Fuente et al. (11) conducted a pilot study in China to determine the synergistic effect of solvents combined with non-Gaussian noise in humans. The kurtosis metric was calculated to quantify the temporal structure of the noise. The CNE was used to quantify the noise exposure for each participant. This index was also adjusted by the kurtosis metric using Equation (1). The change in slope for the relationship between CNE and kurtosis-adjusted CNE and hearing thresholds in each exposure group was analyzed to determine whether there was a significant effect in the interaction. The results showed that the interaction term between CNE and exposure group on hearing thresholds (1–8 kHz) was not statistically significant. However, the interaction term between kurtosis-adjusted CNE and the exposure group showed a statistically significant effect at 6 kHz. Therefore, an interaction between noise and solvent exposure on the pure-tone threshold at 6 kHz was observed only when the temporal structure of noise was considered. This pilot study provides evidence that using a kurtosis metric that incorporates the impulsiveness of noise combined with solvent exposure can allow the detection of their effects on the hearing threshold.

    There is a growing interest in using kurtosis as a metric for examining the effects of anthropogenic noise on the hearing of marine mammals, fishes, and other marine organisms. Kurtosis was recommended as one of the marine mammal noise exposure criteria, and kurtosis was used as one of the quantitative metrics to describe the underwater soundscape. Muller et al. (12) demonstrated how the kurtosis of underwater sounds could be measured unambiguously. They provided practical formulas for evaluating the kurtosis of impulsive sounds.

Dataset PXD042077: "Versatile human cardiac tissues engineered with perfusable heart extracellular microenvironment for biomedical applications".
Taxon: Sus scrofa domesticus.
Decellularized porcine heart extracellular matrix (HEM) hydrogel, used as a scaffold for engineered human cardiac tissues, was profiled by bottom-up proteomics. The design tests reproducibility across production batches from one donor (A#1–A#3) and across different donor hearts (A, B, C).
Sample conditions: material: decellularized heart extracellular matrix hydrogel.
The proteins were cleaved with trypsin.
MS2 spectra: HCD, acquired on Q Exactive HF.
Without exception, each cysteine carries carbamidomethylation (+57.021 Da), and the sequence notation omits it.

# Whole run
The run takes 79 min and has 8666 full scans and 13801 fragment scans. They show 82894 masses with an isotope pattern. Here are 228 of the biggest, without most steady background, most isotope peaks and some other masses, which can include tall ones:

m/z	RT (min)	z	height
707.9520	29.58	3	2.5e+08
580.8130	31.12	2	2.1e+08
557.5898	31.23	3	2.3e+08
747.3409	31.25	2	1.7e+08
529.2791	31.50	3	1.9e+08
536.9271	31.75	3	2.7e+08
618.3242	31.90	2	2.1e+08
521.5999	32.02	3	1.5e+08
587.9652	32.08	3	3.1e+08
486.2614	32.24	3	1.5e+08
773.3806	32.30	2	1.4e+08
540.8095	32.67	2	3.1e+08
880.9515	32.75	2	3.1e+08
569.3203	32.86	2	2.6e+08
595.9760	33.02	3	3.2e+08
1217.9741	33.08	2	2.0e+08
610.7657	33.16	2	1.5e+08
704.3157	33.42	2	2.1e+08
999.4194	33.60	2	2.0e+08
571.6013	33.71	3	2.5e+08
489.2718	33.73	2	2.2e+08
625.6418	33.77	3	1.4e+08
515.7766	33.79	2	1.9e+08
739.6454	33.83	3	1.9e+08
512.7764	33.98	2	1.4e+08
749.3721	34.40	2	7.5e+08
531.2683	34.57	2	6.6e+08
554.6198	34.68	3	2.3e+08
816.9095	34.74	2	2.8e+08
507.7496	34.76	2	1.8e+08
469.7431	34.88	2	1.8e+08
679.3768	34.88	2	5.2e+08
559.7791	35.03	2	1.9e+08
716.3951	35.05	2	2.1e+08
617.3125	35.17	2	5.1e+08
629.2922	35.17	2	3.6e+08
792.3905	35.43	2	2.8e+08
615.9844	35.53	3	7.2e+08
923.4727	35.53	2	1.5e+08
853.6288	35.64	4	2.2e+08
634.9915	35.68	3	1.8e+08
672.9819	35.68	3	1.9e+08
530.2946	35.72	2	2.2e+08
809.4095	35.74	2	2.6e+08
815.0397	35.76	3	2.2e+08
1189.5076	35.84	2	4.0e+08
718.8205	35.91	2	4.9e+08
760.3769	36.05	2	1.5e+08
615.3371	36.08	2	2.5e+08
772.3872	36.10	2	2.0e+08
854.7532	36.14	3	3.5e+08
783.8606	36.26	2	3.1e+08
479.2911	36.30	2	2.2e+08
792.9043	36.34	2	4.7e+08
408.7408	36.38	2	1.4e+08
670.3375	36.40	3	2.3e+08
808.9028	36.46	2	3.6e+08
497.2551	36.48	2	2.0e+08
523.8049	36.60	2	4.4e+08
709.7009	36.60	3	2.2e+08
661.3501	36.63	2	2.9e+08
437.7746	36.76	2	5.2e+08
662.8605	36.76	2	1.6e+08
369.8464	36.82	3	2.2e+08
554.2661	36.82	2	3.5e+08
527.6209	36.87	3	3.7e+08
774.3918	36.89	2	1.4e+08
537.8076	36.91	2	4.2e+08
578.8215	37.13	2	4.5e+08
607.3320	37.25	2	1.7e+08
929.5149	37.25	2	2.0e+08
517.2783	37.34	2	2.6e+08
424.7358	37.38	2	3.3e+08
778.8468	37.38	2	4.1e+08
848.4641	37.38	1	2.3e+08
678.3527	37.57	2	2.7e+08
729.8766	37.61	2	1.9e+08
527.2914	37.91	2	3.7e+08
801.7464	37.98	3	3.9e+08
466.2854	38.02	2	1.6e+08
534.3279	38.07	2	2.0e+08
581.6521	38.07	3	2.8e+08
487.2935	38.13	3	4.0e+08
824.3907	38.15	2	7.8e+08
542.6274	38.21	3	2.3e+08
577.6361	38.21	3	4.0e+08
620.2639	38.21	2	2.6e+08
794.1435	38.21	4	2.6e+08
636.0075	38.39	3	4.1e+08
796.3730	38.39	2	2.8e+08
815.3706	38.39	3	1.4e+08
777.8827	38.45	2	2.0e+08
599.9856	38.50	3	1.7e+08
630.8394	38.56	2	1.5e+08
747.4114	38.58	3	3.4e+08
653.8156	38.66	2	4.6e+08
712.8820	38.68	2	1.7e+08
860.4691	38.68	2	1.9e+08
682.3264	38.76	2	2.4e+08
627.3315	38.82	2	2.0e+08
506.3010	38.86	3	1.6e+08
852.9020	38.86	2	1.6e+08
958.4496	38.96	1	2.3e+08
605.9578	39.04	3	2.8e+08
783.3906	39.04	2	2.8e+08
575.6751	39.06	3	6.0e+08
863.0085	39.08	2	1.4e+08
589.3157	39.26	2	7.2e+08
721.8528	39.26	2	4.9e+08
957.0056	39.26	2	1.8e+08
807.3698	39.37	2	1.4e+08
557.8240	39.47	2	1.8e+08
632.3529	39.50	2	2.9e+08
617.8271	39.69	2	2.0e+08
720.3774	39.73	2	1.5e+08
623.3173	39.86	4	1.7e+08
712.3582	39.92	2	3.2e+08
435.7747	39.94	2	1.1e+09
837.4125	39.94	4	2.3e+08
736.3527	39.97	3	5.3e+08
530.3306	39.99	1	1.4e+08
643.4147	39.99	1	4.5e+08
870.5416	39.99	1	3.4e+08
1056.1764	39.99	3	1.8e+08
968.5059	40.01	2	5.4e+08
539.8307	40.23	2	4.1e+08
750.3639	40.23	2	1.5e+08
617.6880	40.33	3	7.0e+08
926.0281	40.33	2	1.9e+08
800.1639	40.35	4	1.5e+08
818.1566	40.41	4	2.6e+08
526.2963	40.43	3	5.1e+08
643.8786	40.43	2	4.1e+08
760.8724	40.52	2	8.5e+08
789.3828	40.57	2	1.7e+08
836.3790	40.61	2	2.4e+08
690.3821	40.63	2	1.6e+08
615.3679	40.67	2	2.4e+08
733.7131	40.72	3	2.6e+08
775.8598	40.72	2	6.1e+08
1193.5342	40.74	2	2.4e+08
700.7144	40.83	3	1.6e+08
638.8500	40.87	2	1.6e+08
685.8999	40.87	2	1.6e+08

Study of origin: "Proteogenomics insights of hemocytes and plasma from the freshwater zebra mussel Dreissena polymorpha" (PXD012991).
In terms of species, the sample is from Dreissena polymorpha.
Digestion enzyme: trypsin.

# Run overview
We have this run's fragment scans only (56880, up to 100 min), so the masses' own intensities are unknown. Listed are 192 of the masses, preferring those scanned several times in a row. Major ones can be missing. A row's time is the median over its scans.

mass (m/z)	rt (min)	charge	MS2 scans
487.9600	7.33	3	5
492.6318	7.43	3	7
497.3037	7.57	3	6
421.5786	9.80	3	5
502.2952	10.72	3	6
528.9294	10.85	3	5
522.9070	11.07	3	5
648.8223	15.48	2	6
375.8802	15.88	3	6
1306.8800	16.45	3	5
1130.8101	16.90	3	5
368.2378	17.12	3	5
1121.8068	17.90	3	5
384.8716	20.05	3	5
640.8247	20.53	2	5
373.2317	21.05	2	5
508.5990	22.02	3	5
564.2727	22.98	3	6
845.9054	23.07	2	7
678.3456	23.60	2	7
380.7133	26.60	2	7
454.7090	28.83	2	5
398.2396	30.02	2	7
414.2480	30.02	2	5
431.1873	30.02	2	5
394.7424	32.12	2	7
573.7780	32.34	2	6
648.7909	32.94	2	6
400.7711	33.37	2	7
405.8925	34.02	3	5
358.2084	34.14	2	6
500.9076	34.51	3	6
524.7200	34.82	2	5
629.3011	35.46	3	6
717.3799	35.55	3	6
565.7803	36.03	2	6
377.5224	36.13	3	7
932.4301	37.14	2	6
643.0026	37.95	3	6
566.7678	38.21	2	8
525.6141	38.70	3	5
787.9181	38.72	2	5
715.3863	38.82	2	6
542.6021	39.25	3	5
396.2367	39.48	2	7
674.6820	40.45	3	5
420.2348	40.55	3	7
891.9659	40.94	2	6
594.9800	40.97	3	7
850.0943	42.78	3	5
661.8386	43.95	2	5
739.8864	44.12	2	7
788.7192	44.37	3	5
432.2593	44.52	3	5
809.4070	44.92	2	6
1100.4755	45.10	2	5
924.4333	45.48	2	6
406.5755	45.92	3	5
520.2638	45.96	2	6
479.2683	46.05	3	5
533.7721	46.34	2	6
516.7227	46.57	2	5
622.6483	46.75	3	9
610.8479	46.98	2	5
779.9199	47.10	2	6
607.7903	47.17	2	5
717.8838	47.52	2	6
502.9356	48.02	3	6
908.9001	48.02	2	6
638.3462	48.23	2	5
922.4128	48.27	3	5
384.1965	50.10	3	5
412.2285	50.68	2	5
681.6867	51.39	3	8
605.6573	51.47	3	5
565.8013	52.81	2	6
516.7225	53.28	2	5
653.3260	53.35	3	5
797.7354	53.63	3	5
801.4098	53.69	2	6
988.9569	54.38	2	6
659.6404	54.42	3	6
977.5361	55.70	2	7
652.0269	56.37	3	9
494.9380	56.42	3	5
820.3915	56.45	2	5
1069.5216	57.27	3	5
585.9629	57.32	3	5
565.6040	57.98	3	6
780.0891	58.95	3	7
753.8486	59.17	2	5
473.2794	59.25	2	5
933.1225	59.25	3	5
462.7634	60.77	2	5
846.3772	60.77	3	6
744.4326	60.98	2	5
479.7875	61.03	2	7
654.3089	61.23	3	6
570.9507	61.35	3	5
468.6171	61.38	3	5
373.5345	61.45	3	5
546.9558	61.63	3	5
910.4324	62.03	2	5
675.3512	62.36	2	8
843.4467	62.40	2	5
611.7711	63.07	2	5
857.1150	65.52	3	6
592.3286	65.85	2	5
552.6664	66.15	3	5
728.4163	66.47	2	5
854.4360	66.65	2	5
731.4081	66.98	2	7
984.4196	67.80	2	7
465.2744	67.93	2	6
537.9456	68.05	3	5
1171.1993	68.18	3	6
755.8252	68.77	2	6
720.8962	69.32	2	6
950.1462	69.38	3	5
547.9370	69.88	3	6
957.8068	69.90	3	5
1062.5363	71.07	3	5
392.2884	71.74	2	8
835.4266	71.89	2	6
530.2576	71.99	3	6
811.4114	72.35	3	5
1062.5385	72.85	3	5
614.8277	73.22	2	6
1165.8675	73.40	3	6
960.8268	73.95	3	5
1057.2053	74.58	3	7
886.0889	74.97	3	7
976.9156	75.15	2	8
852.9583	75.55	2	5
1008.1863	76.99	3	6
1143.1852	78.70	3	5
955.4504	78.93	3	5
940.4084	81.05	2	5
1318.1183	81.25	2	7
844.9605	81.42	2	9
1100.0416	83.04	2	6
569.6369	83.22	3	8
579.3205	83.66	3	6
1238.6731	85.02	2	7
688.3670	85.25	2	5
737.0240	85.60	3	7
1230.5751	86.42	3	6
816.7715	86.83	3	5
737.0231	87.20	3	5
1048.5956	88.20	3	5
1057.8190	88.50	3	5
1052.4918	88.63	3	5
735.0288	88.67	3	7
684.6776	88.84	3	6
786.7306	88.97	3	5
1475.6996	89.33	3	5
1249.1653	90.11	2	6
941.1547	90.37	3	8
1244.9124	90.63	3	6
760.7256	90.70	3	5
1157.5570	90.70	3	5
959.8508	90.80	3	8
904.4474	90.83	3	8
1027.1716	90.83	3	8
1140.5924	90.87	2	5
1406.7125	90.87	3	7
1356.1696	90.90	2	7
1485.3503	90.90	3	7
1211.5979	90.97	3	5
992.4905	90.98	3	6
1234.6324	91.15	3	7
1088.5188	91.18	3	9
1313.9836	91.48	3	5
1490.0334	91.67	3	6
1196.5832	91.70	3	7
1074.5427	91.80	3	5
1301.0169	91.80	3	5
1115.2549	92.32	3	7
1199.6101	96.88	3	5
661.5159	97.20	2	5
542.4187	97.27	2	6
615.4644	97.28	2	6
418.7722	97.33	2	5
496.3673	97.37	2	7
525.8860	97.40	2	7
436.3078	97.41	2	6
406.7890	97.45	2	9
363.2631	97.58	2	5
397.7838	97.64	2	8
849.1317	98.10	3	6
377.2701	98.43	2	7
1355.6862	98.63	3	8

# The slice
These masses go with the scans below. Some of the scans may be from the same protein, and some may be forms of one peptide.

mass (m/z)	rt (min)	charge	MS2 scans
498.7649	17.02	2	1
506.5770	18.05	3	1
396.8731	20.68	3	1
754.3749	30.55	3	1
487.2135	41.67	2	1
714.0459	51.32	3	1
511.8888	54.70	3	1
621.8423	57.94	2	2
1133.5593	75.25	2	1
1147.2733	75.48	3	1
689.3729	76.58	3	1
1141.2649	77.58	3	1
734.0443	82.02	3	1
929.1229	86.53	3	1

• Researchers have long been aware that under the same energy and spectrum conditions, complex noise with impulsive components is more hazardous to hearing than steady-state noise. Therefore, using the equal energy rule is not sufficiently protective against noise exposures other than continuous or Gaussian noise. The 1971 version of the ISO 1999 document mentioned an increase of 10 dB for noise with impulsive components, while the 1990 version mentioned a correction of 5 dB. However, since there is no specific quantitative standard, such a correction method is arbitrary. The above studies have shown that kurtosis can effectively evaluate the temporal characteristics of noise exposure for hearing conservation purpose. Correspondingly, animal and epidemiological studies have demonstrated that NIHL increases monotonically with the increase of kurtosis. With the development of the human kurtosis database, the kurtosis-adjustment model can provide us with more accurate NIHL prediction, thus providing a reliable basis for establishing more effective hearing protection programs for the workers exposed to occupational noise.

    Funding: National Institute for Occupational Safety and Health, USA (Grant No. 200-2015-M-63857, 200-2016-M-91922); Zhejiang Province Key Research and Development Project, China (Grant No. 2015C03039); Zhejiang Provincial Program for the Cultivation of High-level Innovative Health Talents, China (Grant No, 2016-63-07); Program of Occupational Health Risk Assessment of China NIOHP (Grant No. 131031109000160004); and Occupational Health Standards Preliminary Research Project of China NIOHP (Grant No. 20210102).